Lawmakers Push Police Reforms Aimed At Dealing With Those With Disabilities
U.S. Sen. Bob Casey Jr., D-Pa., and other federal lawmakers are sponsoring legislation aimed at reducing the chance police encounters with those with disabilities or mental health issues will end tragically.
Casey is sponsoring what he’s dubbed the Law Enforcement Education and Accountability for People with Disabilities (LEAD) Initiative. It includes two bills that would divert some emergency calls away from 9-1-1 and toward human services and mental health support agencies, Casey’s office said. The package would also offer more training for police when they engage with people with disabilities or mental health issues.
Casey cited the fatal shootings of Walter Wallace, Ricardo Muñoz and Osaze Osagie in pointing to the need for such legislation.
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“As lawmakers, we must do everything in our power to prevent tomorrow’s tragedies. The Pennsylvania families of Walter Wallace, Jr., Ricardo Muñoz and Osaze Osagie needed mental health crisis support and they didn’t get it. It is time to take action,” Casey said in a statement. “The LEAD Initiative would connect people and police with the resources they need, reduce demands on police and provide law enforcement with the knowledge and skills necessary in a crisis situation.”
Wallace was fatally shot by Philadelphia police in October 2020 after authorities say he ignored orders to drop a knife. His family’s lawyer said the family had called for an ambulance to get him help with a mental health crisis. The fatal shooting added to tensions between police and city residents.
Muñoz was fatally shot by a Lancaster, Pa. police officer last September. Body-camera footage showed him running at the officer with a knife as the officer flees and shoots him. Muñoz suffered from schizophrenia and paranoia, according to the family, who said they had been having difficulty getting help. Lancaster District Attorney Heather Adams ruled the shooting was justified. Muñoz was awaiting trial on charges that he stabbed four people, including a teenager.
In 2019, the parents of Osagie, a State College, Pa. resident with autism and mental health issues, called police because they were concerned for his well-being. Officers shot and killed Osagie when he ignored their commands to drop the knife and ran at the officers, police said. Centre County District Attorney Bernie Cantorna concluded the officers “were justified in the use of force,” but the shooting led to changes in the way State College police handle mental-health calls.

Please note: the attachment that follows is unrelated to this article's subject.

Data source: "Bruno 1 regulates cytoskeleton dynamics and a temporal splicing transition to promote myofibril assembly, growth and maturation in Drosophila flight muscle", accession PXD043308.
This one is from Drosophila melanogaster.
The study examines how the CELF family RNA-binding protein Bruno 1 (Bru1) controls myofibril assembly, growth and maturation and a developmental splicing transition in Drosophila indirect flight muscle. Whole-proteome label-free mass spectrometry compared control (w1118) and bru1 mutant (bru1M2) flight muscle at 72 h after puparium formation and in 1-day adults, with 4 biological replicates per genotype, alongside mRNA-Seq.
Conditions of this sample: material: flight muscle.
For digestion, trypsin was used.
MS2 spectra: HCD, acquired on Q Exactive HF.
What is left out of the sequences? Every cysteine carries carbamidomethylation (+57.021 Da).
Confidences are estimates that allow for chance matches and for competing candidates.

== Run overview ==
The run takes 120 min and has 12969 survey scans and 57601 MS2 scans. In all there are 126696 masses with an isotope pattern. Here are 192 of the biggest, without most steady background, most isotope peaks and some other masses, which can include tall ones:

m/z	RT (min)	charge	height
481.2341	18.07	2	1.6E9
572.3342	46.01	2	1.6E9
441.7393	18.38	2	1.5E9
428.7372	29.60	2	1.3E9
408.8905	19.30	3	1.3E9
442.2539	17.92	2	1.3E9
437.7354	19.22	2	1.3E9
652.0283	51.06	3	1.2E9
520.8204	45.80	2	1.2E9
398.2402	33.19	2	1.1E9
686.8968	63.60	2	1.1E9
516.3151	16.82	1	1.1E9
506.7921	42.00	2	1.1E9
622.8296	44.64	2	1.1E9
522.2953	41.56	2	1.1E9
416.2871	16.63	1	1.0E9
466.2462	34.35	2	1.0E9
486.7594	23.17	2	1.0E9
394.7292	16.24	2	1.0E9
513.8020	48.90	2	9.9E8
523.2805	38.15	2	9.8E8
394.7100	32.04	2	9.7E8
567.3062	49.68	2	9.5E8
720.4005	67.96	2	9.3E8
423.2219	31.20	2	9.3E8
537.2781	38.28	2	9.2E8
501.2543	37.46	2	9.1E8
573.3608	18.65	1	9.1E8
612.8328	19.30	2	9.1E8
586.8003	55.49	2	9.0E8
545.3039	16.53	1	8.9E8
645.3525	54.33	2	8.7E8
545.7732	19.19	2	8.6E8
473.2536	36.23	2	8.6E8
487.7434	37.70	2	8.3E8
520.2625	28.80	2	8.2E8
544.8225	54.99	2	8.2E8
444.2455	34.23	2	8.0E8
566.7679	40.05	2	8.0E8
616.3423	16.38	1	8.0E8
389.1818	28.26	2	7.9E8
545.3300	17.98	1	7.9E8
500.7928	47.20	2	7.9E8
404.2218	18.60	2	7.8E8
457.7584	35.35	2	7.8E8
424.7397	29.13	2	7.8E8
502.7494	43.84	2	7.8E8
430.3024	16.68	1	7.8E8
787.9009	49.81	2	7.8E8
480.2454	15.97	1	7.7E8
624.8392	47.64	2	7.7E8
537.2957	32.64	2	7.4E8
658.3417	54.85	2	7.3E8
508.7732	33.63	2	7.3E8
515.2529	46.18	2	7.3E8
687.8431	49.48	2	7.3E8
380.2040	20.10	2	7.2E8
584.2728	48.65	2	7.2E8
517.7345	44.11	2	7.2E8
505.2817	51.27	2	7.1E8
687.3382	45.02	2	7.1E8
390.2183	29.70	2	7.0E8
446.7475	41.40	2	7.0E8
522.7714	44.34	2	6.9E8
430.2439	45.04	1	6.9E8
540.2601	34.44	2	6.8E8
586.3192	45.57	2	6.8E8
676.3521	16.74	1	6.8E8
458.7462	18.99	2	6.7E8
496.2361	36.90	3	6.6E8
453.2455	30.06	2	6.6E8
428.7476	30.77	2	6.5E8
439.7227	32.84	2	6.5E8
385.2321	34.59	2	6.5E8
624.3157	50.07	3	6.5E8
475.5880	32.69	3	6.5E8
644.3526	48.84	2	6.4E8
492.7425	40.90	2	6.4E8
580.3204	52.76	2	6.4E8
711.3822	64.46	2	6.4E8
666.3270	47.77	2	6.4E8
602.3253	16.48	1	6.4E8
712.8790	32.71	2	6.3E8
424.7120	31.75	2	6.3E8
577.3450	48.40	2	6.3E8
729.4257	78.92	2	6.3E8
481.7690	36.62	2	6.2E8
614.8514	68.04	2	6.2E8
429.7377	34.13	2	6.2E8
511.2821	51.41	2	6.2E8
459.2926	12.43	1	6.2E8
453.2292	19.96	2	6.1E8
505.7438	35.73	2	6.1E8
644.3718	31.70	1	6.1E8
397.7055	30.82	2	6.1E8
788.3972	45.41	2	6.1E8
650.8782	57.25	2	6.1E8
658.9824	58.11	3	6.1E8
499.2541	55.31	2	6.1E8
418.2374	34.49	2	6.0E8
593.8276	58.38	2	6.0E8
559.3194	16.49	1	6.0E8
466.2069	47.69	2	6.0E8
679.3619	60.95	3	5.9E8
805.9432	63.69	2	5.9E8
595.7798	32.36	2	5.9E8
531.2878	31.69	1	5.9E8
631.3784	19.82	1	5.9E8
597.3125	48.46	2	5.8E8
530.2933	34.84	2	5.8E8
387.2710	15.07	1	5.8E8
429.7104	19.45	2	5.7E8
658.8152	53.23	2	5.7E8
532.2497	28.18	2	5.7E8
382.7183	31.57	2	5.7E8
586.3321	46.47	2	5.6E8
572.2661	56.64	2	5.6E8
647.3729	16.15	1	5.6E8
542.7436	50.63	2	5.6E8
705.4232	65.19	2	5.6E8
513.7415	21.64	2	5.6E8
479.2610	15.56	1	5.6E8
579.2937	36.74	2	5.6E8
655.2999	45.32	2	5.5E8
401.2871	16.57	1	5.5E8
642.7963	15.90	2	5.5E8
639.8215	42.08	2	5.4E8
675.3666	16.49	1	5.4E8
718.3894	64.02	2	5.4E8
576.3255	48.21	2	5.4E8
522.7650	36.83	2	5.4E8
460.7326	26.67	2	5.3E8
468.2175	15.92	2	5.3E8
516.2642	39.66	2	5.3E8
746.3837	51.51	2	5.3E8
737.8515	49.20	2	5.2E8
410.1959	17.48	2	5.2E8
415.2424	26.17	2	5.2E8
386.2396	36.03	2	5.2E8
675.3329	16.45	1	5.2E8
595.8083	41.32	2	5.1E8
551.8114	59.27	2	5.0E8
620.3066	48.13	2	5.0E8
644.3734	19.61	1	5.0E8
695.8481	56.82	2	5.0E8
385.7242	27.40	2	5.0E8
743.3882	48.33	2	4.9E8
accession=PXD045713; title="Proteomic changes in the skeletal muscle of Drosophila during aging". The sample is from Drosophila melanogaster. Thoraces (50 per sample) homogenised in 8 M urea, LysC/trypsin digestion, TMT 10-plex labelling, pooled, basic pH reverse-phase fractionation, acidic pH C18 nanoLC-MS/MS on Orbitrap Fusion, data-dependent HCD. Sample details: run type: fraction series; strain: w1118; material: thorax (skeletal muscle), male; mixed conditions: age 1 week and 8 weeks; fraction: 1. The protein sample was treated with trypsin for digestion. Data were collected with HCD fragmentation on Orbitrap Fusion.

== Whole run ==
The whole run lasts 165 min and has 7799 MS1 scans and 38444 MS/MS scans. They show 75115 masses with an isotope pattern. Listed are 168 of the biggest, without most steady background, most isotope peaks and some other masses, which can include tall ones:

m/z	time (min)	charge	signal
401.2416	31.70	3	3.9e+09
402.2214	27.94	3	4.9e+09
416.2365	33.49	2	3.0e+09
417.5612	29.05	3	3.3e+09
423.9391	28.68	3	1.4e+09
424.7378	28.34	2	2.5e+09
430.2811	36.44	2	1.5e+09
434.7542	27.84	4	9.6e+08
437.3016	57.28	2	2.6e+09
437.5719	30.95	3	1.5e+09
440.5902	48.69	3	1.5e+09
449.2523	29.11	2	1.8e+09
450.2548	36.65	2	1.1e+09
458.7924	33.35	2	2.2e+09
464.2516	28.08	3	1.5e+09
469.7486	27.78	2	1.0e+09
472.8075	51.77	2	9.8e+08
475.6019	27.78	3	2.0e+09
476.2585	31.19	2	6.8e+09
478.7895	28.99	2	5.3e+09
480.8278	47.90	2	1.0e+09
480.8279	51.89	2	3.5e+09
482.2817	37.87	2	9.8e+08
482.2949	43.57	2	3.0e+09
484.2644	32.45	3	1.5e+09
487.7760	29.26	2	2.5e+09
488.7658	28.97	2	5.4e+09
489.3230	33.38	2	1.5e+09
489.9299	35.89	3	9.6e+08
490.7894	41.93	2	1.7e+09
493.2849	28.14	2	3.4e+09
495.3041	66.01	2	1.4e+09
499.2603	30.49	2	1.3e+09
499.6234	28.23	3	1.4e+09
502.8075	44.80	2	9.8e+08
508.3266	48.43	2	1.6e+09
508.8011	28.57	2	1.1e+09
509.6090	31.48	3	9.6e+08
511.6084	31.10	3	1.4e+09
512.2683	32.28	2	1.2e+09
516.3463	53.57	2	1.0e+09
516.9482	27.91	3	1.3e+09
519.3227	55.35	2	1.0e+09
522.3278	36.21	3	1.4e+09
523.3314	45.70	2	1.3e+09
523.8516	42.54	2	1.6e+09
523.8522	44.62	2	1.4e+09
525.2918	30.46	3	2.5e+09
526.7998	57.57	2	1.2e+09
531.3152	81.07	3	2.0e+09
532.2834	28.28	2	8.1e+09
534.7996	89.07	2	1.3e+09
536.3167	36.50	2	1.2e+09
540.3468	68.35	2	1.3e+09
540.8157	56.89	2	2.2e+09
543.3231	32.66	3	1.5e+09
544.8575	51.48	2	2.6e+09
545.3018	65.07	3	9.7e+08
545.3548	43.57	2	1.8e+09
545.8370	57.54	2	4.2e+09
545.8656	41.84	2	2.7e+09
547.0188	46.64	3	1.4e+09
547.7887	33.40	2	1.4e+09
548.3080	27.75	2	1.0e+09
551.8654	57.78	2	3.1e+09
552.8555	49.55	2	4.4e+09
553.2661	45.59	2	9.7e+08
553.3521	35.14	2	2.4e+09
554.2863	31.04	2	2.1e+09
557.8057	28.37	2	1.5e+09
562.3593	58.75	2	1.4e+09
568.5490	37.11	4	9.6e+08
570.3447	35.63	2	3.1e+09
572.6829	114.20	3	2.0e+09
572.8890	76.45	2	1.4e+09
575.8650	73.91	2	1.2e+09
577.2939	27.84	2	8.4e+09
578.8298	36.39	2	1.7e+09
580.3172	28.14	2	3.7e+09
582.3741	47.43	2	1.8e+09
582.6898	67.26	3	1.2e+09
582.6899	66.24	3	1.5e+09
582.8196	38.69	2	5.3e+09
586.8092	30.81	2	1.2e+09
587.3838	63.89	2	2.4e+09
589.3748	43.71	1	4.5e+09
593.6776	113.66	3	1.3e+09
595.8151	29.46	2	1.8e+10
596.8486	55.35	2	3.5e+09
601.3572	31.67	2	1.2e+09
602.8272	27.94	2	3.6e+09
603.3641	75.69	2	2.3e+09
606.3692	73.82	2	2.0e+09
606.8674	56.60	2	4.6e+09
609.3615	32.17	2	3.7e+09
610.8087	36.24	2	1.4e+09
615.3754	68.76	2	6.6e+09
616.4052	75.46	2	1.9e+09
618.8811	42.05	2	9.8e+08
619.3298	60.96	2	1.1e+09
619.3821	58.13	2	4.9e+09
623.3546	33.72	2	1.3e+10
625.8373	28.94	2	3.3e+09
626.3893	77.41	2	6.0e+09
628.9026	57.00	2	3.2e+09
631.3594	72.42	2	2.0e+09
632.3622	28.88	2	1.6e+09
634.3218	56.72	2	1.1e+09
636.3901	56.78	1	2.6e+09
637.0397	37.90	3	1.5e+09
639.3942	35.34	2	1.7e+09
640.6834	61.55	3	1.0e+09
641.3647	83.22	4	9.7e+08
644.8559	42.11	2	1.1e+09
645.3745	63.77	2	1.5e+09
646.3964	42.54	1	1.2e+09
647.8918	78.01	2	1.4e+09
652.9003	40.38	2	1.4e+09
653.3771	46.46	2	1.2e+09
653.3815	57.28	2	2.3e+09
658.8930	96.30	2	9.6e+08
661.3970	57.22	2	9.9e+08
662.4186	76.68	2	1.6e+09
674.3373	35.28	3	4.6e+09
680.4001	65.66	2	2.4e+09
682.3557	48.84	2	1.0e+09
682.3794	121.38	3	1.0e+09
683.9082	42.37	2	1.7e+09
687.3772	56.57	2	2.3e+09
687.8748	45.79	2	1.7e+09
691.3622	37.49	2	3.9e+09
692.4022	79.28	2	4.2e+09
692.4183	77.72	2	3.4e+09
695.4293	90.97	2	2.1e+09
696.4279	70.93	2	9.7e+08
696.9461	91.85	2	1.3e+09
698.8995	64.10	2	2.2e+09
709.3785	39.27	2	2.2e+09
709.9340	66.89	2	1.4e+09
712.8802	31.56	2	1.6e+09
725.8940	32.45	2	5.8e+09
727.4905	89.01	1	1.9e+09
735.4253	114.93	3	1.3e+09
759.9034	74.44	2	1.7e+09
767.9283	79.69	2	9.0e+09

Casey’s office cited a Ruderman Foundation report, which studied 2015 shootings by law enforcement; the study found one-third to half of all shootings that year involved a person with a disability.
One bill, the HELP Act, would divert non-criminal and non-medical emergency calls from 9-1-1 systems to state and regional 2-1-1 and 9-8-8 systems. The measure would also provide aid to improve those systems, Casey’s office said. The legislation would create an oversight panel for those networks, including community representatives of those with disabilities, seniors and minority groups.
Another bill, the Safe Interactions Act, would provide grants to nonprofit organizations to develop programs to help guide police when they encounter individuals with disabilities. Reps. Brian Fitzpatrick, R-Pa., and Susan Wild, D-Pa., are co-sponsoring the legislation.
“We must do more to ensure that interactions between law enforcement and people experiencing a mental health crisis or living with a disability are rooted in best practices for the safety and well-being of all parties,” Wild said in a statement.
Patrick Yoes, National President of the Fraternal Order of Police, issued a statement in support of the effort.
“Without sufficient training, it can be difficult for a law enforcement officer to identify someone who has a disability and know how to interact with that person to avoid any miscommunication,” Yoes said in the statement. “The Safe Interactions Act will help provide officers access to such training, which will be developed in partnership with those who do have disabilities, in order to create safer communities.”
Pennsylvania’s 2-1-1 network is available statewide and can connect those with health and human services needs. The United Way supports the 2-1-1 network in Pennsylvania and across the country.
Suzanne McCormick, U.S. President of United Way Worldwide, said the legislation “means that more people can get the help they need, particularly those with mental health and other challenges.”
Sens. Jerry Moran, R-Kan., Tammy Duckworth, D-Ill., Kirsten Gillibrand, D-N.Y., Bob Menendez, D-N.J., and Richard Blumenthal, D-Conn. are among the sponsors of the bills.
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